Chodosh said that the school’s presence in Salt Lake City, a growing hub for technology, keeps those externship numbers up.

“It helps to be within or on the edge of a major city,” he said. “It’s a lot easier to develop rich clinical program in a community where you have population and commercial types of activity.”

University of Illinois says its externship program has skyrocketed due to both student demand and the sense that it offers something unique to students at the right time in their education.

“Most law students want to begin to work in the legal field as soon as possible,” said Jennifer Pahre, director of externships at UI, where most of its students complete an externship following their first year of law school.  

Externships are popular because they allow students to try different areas of law on for size before committing to a certain field.

Continue reading here.


September 20, 2011 | Permalink | Comments (0)

Prosecutor Shows Jury Slow-Motion Video of Murder

In 2007, the defendant shot a police officer in a Dunkin Donuts in Philadelphia. That fact is uncontested. For the jury, the issue was whether the offense was first or second degree murder. There was a surveillance video of the murder, and the prosecutor showed it in slow motion. (Remember the ending of the movie Bonnie and Clyde?) The trial judge overruled the objection that the slow-motion showing would prejudice the jury. The defendant was convicted of first degree murder. 

The issue is now before the state’s Supreme Court. Based on reports of the oral argument. The state’s attorney justified the showing by asserting that the slower video allowed the jury to assess the defendant’s intent. Upon further questioning, the attorney seemed unable to support this statement. Based on reports of the oral argument, I am not sure whether the Court will throw out the trial verdict I am flabbergasted. Commonwealth v. Jordan.


September 20, 2011 | Permalink | Comments (0)

Interesting Debate Over Same-Sex Dorms Playing Out At Catholic University Law School

An interesting debate is playing out at Catholic University over the law school's new policy of eliminating co-ed dorms and instead creating same-sex dorms. Catholic Law School's position at its most basic is explained in the below quote from Catholic University President Victor Nakas,

"The transition to single-sex residence halls – a return to a policy that was once common – is rooted mainly in a desire to curb the abuse of alcohol and to stymie development of a “hook-up” culture at the University.  The University’s decision will contribute to strengthening its educational process and the holistic development of its students. . . ."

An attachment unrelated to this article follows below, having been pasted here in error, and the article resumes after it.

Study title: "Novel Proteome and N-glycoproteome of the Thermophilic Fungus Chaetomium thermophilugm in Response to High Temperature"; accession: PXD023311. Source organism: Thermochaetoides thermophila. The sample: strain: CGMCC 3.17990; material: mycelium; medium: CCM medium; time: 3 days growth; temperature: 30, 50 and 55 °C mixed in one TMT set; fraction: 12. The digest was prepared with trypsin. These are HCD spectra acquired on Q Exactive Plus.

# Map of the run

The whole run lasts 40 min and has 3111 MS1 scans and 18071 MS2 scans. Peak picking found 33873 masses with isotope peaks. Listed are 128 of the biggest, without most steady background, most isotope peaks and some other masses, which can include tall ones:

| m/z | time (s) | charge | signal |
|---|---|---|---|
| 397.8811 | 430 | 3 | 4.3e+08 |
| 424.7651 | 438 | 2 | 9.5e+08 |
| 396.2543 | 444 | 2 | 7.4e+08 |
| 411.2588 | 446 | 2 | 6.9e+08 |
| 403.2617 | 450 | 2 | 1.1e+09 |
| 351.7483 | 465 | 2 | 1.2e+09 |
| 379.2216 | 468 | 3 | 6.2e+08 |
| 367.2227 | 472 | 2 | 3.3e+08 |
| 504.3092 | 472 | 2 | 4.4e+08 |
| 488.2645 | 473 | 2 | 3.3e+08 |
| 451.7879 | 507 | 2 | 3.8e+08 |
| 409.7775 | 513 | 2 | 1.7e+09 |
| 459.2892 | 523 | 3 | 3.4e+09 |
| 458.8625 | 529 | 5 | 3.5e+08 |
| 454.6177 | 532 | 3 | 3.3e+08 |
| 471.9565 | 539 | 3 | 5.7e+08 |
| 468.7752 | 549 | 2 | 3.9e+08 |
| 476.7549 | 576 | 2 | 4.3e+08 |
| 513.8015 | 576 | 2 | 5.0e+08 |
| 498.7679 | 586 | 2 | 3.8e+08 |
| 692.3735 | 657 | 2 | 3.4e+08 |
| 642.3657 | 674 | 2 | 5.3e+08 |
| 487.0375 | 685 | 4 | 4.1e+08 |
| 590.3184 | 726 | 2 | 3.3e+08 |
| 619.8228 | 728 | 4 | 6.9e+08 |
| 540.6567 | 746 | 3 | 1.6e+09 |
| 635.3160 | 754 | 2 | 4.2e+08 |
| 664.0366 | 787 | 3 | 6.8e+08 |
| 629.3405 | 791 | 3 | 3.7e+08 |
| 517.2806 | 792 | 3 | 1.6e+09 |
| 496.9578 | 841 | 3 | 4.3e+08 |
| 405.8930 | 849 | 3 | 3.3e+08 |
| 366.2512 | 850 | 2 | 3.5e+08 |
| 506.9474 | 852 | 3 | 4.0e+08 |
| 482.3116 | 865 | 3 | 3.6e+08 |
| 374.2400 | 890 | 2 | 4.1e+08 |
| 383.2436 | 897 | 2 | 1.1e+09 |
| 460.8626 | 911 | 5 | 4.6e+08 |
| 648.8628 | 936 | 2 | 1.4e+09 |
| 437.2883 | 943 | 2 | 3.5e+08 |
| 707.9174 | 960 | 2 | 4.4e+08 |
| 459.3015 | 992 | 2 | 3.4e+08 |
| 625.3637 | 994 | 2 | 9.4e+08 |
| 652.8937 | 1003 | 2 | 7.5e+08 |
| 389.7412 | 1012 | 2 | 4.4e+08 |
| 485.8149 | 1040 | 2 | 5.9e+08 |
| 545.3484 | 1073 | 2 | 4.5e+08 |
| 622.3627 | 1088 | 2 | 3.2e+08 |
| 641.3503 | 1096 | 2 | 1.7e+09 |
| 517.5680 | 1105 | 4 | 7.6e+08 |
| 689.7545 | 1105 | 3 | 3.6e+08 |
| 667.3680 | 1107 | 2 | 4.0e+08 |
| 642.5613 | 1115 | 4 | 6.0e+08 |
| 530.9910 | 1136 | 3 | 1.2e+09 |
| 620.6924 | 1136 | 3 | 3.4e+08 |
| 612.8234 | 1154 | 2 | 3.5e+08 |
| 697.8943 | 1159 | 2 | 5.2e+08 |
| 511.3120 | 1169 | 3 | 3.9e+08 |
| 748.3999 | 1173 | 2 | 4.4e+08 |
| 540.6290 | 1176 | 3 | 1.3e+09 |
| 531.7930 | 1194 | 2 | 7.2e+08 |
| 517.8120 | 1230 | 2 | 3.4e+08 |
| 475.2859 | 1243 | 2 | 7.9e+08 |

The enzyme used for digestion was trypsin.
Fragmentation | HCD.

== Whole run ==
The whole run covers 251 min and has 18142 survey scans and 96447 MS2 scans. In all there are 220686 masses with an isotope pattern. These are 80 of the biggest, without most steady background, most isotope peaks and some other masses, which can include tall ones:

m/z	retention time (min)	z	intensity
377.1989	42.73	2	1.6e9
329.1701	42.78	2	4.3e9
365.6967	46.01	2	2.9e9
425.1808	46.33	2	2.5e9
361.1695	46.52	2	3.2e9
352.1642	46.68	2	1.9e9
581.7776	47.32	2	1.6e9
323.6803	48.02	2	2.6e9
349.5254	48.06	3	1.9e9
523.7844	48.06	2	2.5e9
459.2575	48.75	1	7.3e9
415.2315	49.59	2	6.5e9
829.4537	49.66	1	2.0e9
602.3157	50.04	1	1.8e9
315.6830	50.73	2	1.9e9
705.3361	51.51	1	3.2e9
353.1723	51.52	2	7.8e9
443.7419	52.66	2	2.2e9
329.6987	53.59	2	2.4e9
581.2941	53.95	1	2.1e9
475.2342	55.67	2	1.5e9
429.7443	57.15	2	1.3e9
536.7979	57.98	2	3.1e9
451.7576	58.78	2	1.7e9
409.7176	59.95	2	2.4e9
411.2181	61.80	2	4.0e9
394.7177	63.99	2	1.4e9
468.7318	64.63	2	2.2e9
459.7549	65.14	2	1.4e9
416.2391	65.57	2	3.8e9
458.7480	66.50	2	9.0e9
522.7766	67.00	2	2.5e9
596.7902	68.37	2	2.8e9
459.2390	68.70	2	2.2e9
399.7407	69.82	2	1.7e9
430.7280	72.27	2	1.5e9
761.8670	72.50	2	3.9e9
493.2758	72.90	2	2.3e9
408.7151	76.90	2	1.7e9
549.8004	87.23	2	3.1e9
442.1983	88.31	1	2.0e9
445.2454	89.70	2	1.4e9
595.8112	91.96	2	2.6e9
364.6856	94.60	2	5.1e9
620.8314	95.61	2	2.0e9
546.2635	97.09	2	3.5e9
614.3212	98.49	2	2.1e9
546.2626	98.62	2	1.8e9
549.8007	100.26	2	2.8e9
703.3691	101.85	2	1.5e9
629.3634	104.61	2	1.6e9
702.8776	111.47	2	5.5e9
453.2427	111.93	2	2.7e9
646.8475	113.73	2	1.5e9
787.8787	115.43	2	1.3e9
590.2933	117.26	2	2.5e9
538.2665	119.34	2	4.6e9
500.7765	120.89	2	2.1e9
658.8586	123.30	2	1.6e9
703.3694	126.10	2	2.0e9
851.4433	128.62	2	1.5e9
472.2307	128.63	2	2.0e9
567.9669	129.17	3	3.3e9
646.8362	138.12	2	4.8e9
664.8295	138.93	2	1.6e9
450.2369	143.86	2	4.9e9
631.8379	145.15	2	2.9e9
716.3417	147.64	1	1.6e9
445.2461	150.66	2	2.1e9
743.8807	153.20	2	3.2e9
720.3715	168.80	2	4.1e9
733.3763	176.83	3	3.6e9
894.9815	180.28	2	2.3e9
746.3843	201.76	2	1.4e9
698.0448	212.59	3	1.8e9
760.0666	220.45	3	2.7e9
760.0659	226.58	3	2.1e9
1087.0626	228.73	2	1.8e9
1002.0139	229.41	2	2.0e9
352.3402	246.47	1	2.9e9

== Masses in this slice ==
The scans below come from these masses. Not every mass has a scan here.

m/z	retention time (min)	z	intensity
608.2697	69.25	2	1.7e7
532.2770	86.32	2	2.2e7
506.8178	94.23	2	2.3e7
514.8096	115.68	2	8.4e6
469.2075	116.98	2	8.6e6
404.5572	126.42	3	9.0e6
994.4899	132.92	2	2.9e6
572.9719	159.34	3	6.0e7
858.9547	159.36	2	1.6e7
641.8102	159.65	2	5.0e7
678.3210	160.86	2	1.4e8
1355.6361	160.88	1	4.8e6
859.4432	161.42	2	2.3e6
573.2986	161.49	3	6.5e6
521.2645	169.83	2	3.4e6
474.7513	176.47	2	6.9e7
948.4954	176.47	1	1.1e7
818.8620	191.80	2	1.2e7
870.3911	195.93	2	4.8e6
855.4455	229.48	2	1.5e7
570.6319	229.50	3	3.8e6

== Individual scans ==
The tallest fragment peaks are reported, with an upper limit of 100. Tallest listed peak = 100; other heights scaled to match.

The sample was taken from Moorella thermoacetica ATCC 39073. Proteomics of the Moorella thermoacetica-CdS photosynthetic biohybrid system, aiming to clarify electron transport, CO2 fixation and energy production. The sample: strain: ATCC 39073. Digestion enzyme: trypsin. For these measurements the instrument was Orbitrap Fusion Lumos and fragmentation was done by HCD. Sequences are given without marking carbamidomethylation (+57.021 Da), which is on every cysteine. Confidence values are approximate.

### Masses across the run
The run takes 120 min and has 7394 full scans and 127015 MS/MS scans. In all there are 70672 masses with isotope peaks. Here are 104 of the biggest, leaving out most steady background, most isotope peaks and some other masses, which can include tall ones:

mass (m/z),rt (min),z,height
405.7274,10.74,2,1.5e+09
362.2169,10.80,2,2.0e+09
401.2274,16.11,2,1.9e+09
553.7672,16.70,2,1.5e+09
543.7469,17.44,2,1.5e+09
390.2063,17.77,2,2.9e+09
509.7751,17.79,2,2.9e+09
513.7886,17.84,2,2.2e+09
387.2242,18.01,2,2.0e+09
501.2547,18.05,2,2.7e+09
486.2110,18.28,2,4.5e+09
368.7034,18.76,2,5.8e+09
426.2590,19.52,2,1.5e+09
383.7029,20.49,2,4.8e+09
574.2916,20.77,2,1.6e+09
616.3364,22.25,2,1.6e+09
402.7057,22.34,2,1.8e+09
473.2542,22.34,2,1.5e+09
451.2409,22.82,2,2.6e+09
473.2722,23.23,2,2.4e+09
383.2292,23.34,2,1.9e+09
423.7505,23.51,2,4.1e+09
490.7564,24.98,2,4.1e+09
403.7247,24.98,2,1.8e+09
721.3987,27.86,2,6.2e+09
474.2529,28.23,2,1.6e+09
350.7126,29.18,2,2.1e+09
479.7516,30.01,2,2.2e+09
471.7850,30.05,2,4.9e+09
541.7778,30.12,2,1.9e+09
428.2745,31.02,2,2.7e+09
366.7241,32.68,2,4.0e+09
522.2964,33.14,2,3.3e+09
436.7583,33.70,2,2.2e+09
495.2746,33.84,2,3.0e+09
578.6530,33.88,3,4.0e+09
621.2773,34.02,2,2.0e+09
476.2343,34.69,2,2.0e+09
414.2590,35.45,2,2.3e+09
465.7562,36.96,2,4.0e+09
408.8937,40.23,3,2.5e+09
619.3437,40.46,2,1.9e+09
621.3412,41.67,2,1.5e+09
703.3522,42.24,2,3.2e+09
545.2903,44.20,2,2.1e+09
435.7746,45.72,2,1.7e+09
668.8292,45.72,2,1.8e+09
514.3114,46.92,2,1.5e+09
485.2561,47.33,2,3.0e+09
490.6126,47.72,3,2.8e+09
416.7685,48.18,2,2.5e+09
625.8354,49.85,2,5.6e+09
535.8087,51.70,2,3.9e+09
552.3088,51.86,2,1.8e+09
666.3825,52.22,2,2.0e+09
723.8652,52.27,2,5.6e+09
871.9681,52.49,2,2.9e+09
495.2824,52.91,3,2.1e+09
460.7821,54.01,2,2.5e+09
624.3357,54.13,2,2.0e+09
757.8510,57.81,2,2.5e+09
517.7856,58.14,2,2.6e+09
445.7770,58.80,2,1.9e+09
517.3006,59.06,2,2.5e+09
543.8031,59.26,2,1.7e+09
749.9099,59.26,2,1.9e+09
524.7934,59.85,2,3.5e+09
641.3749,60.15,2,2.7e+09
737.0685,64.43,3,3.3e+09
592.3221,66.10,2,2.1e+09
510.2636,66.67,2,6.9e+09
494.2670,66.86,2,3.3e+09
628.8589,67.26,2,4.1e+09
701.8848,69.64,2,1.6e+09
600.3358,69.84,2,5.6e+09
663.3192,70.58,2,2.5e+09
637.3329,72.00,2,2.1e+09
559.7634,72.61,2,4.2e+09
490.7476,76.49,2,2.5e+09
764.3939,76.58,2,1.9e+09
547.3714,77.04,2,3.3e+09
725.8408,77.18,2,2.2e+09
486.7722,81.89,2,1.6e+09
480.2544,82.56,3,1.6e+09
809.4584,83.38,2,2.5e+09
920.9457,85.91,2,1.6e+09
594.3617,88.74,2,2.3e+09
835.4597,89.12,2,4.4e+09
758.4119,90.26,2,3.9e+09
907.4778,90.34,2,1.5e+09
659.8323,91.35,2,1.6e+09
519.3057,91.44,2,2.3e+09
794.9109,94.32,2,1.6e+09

The plan is being opposed by George Washington University Law Professor John Banzhaf who contends the move to same-sex residence halls is an unlawful form of discrimination under Washington D.C.'s Human Rights Act. As you can imagine Catholic disputes Banzhaf's position and believes the plan to move to same-sex dormitories is legally permissible.

For a more detailed discussion of the controversy see the link below.


September 20, 2011 | Permalink | Comments (1)

Presentation pointers

The Harvard Business Review’s HBR Blog Network includes a post with advice about making oral presentations. Useful reminders even for those with experience in public speaking (or in making a pitch to a client or potential client), and helpful advice for newbies to the task.

Jerry Weissman, Never Ask ‘Does That Make Sense?, HBR Blog Network, September 14, 2011.


September 20, 2011 | Permalink | Comments (0)

Free webcast on an ever-popular topic for new lawyers: What They Didn’t Teach You in Law School

Tomorrow, from 1:00 to 2:00 p.m. (Eastern Daylight Time), the Practising Law Institute will offer a free webcast for new lawyers beginning practice in a law firm. Topics include:

  • Getting to know your colleagues and your competition
  • Acting as an ambassador for your firm
  • Developing a reputation as a team player
  • Becoming a valued resource for co-workers and clients
  • Earning cooperation from non-legal staff
  • Nurturing client relationships
Approved for CLE in most jurisdictions (see webcast webpage for details).

Practising Law Institute, Welcome to the Firm: Now What? What They Didn’t Teach You in Law School (audio only) (September 21, 2011).


September 20, 2011 | Permalink | Comments (0)

Monday, September 19, 2011

Been away from practice and need to brush up on your legal skills?

Then you may be interested in the "New Directions" program at Pace Law School which is designed to help attorneys return to practice after an extended absence as well as help those who have never practiced develop their legal chops.  Here's a brief description of the program followed by enrollment  information for the next session which will begin in January.

From the New Directions website:

Are you an attorney who has taken a leave from practice or never practiced? Would you like to return to the practice of law, or an alternative legal career, but you’re not sure how or where to begin? Would you like to bring your legal skills up to speed, learn and practice on-line legal research, develop a resume, refresh your interviewing skills? Would you like to obtain a current practical legal experience and, as a result, develop a current writing sample, references, and networking contacts?